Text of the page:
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Wednesday, March 23, 2016

The Look of Silence

The Look of Silence, directed by Joshua Oppenheimer, is not so much a sequel as a companion to his previous film, The Act of Killing. Whereas that first film dealt with the history of the slaughter of perhaps a million people in Indonesia after an army coup, The Look of Silence is about how those killings still affect the nation today.

After having seen the first film, the act of watching now old men brag and giggle about how they brutally murdered "communists" has lost some of its sting--it's still hard to take, but I was prepared for it. This time, Oppenheimer has enlisted an optician, known only as Adi, to do the interviewing. Adi, born in 1968, had an older brother who he never knew killed during the 1965 purge. He watches, impassively, at videotape interviews of his brother's killers. He tends to his ancient parents (his father may be over 100 years old) and his own children with love.

But when he visits those who are responsible for his brother's death he is passionless and probing. Most of them are old men, and still treated like heroes (the government that sponsored the killing is still in power--Oppenheimer can not safely return to Indonesia and the film's credit are full of "Anonymouses") and gladly tell Adi, who is making them eyeglasses (the use of vision is a wonderful metaphor handed to Oppenheimer on a silver platter) what happened, but when he points out inconsistencies, or call them on their moral relativisim, they get defensive. One man, who mentions how he drank the blood of his victims to keep from going crazy. gets into a snit when Adi mentions that Islam does not teach killing. The man asks him why he's getting so deep with his questions, and to stop talking politics. Another man is the head of the legislature, who responds to Adi's talk of morals by saying that if he doesn't want the killing to start again, he should leave the past alone.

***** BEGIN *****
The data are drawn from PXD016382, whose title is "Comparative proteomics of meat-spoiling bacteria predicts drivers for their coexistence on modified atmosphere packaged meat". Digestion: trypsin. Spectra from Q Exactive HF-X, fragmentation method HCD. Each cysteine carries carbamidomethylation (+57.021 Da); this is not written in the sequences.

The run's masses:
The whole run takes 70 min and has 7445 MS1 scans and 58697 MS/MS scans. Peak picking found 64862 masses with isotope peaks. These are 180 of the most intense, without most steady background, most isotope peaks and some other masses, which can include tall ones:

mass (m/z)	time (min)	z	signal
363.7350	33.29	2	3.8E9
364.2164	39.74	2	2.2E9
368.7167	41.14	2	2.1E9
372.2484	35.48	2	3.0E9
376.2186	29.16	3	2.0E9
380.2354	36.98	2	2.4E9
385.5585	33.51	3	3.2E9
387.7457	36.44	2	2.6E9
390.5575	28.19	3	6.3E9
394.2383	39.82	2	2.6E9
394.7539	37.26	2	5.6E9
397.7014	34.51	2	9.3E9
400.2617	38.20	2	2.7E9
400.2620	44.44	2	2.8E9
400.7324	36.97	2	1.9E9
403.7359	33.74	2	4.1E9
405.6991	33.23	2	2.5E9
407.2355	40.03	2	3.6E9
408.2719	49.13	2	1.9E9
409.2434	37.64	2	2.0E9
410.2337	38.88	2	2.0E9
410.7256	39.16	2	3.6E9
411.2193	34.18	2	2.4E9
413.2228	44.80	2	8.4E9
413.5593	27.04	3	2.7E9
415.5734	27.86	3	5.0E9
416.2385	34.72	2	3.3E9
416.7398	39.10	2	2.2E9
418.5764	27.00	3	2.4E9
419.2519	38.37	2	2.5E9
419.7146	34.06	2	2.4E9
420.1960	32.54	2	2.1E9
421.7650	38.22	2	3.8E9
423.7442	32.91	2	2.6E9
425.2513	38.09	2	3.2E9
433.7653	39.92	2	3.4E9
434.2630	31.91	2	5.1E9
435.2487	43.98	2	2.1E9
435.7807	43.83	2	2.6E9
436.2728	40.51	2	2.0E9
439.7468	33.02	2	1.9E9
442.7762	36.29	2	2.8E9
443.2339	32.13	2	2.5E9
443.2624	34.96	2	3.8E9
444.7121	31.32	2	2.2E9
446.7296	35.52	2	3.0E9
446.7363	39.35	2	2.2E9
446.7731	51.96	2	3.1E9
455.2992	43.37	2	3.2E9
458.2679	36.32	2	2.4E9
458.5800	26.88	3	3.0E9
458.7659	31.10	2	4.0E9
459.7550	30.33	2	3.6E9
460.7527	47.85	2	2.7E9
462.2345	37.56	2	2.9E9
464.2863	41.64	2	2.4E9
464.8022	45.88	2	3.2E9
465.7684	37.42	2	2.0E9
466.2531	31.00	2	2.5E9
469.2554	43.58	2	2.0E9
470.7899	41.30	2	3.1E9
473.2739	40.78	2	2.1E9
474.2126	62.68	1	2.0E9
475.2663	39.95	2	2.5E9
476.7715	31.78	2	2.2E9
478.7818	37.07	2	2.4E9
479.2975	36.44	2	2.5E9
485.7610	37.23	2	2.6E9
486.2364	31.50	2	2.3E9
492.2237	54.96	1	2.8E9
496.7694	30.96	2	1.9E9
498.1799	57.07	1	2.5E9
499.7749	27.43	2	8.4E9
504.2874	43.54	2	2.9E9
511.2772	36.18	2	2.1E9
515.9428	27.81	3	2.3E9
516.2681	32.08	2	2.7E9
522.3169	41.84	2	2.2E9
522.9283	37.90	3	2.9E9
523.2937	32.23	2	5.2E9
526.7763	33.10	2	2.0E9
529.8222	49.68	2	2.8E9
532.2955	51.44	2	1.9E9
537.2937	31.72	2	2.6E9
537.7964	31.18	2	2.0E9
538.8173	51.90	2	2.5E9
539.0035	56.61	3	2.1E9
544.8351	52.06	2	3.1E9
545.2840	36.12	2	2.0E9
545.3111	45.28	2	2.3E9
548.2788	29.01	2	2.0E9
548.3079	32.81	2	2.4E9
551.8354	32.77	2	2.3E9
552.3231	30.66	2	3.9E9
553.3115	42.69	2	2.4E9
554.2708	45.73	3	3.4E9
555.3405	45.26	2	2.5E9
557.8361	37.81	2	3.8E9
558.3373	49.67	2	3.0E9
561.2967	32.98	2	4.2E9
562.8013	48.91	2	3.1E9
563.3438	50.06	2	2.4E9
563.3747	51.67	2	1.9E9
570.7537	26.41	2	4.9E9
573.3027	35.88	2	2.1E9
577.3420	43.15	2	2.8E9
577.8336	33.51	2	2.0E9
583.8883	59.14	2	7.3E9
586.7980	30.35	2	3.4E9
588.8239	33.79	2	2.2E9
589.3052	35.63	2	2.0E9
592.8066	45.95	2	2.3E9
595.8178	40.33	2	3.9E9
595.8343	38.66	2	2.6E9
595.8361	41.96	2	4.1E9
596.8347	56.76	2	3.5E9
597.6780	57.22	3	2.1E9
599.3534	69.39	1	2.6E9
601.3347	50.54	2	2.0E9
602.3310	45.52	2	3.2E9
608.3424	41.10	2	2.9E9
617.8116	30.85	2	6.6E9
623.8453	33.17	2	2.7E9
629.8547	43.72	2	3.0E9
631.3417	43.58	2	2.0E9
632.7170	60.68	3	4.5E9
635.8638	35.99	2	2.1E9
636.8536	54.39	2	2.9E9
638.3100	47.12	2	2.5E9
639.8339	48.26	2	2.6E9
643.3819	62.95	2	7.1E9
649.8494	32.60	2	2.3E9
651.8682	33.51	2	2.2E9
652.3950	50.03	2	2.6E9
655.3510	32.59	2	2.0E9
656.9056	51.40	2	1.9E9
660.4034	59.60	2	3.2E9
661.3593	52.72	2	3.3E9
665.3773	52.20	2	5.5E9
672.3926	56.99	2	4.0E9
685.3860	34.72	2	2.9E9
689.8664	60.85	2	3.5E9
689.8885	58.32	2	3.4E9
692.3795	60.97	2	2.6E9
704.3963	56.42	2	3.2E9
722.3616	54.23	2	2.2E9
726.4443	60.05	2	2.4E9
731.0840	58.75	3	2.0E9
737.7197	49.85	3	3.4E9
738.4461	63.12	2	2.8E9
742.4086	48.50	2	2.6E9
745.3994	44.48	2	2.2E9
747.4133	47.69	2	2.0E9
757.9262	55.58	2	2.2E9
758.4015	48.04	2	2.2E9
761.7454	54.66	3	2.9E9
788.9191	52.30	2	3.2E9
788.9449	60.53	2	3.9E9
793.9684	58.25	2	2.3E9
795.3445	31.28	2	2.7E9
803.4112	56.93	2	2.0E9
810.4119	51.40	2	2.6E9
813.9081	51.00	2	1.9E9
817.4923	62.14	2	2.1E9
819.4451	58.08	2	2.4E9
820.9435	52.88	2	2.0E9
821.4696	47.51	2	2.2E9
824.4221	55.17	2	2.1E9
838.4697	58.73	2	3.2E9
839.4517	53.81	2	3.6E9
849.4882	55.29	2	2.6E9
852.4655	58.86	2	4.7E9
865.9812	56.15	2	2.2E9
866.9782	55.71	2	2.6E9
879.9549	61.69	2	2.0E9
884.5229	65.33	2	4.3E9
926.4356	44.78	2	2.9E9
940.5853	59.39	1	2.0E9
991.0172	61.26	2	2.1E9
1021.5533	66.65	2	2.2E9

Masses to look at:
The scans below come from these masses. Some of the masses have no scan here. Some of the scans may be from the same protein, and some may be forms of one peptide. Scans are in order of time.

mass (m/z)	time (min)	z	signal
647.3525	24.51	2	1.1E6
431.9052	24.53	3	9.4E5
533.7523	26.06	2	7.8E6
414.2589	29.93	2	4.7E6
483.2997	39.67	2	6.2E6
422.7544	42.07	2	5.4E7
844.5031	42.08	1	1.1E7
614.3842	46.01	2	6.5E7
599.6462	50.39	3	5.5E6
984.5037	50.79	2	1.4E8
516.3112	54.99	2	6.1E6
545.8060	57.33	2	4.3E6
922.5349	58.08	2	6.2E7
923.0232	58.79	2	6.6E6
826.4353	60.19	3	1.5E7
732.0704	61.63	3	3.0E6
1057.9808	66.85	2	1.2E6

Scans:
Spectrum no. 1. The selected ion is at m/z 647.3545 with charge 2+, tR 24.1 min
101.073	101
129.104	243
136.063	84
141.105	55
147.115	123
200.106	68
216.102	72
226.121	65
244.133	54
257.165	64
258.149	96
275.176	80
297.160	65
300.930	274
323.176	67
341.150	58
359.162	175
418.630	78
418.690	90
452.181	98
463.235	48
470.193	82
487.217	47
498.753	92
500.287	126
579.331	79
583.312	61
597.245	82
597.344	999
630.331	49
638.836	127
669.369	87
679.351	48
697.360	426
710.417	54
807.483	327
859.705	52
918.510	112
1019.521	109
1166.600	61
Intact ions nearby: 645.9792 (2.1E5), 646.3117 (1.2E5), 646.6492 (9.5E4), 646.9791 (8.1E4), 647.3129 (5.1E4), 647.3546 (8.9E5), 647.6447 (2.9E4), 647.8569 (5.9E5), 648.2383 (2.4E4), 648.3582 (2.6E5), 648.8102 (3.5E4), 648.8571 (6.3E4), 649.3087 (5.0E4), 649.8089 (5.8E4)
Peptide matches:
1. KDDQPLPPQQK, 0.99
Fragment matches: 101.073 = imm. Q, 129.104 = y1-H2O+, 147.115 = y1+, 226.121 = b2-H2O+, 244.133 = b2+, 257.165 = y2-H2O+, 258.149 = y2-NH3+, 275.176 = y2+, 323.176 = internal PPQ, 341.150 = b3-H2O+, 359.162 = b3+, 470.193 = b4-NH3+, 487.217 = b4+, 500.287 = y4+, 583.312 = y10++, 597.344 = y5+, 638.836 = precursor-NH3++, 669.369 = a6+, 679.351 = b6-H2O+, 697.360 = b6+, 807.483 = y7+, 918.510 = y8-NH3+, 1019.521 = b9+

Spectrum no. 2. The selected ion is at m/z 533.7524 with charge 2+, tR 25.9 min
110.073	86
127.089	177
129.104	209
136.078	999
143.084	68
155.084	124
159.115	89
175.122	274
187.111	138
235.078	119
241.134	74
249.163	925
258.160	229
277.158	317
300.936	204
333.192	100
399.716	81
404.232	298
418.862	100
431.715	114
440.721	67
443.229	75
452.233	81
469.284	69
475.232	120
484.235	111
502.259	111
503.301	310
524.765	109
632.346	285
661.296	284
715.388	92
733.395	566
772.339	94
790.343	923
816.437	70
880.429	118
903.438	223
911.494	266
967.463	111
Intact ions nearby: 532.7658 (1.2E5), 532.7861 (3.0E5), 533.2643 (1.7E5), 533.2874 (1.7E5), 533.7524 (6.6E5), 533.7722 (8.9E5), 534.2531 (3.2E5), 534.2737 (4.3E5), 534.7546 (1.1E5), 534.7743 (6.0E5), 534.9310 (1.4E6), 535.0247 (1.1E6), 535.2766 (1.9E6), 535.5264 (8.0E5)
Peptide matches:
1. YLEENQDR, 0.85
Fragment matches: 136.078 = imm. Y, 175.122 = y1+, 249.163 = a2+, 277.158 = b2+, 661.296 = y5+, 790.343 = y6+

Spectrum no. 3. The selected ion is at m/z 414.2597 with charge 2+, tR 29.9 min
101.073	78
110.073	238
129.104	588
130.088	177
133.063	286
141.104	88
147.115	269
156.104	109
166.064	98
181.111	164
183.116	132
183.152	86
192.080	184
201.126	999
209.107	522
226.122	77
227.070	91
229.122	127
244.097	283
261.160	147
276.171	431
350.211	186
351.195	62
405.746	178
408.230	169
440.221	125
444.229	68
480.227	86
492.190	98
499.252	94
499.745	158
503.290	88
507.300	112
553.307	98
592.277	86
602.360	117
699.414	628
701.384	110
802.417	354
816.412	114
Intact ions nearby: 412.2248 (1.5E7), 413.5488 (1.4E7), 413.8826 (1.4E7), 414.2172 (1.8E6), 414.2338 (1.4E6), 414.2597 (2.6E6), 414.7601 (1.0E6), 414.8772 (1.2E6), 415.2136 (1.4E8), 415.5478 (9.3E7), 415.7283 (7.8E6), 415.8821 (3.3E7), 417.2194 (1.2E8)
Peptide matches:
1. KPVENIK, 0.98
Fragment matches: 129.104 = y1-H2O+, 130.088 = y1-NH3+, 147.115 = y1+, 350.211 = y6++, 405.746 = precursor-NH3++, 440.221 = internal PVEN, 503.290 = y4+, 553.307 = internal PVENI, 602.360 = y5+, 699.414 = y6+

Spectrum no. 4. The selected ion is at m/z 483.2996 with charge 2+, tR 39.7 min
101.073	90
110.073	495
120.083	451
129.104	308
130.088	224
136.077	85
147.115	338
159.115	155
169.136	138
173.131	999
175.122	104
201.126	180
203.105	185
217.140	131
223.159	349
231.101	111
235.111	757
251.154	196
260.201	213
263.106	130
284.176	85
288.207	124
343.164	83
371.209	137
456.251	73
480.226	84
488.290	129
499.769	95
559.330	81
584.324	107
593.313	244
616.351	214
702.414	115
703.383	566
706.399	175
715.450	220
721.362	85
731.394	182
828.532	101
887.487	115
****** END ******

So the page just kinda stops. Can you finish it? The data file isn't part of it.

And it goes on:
The scenes get more chilling as the movie progresses. He visits a man who is either senile or just clueless, along with his daughter. She states that she is proud of her father and the respect he receives. But when Adi tells her his brother was killed, and the old man confesses that he drank the blood of his victims, an amazing array of emotions cross her face. She apologizes. It would seem her world was shattered.

Finally, Adi visits his own uncle, who was a prison guard during that time. He is asked why he didn't save the brother. "They would have killed me!" he protests, but Adi doesn't let him off the hook, and tells him he is morally responsible for his death. I don't think there will be too many family gatherings after this one.

What really stings, as an American, is a clip from a 1967 NBC News report, in which a reporter interviews one of the killers, who tells him that the communists asked to die. The reporter doesn't question such a preposterous lie. The reporter says that Indonesia was where communists were dealt they're biggest defeat. Of course, most, if not all, of the victims were no such things.

The 20th century may well go down in world history as the century of slaughter. We know about Hitler, Stalin, Pol Pot, Rwanda and many other places. Let's not forget Indonesia.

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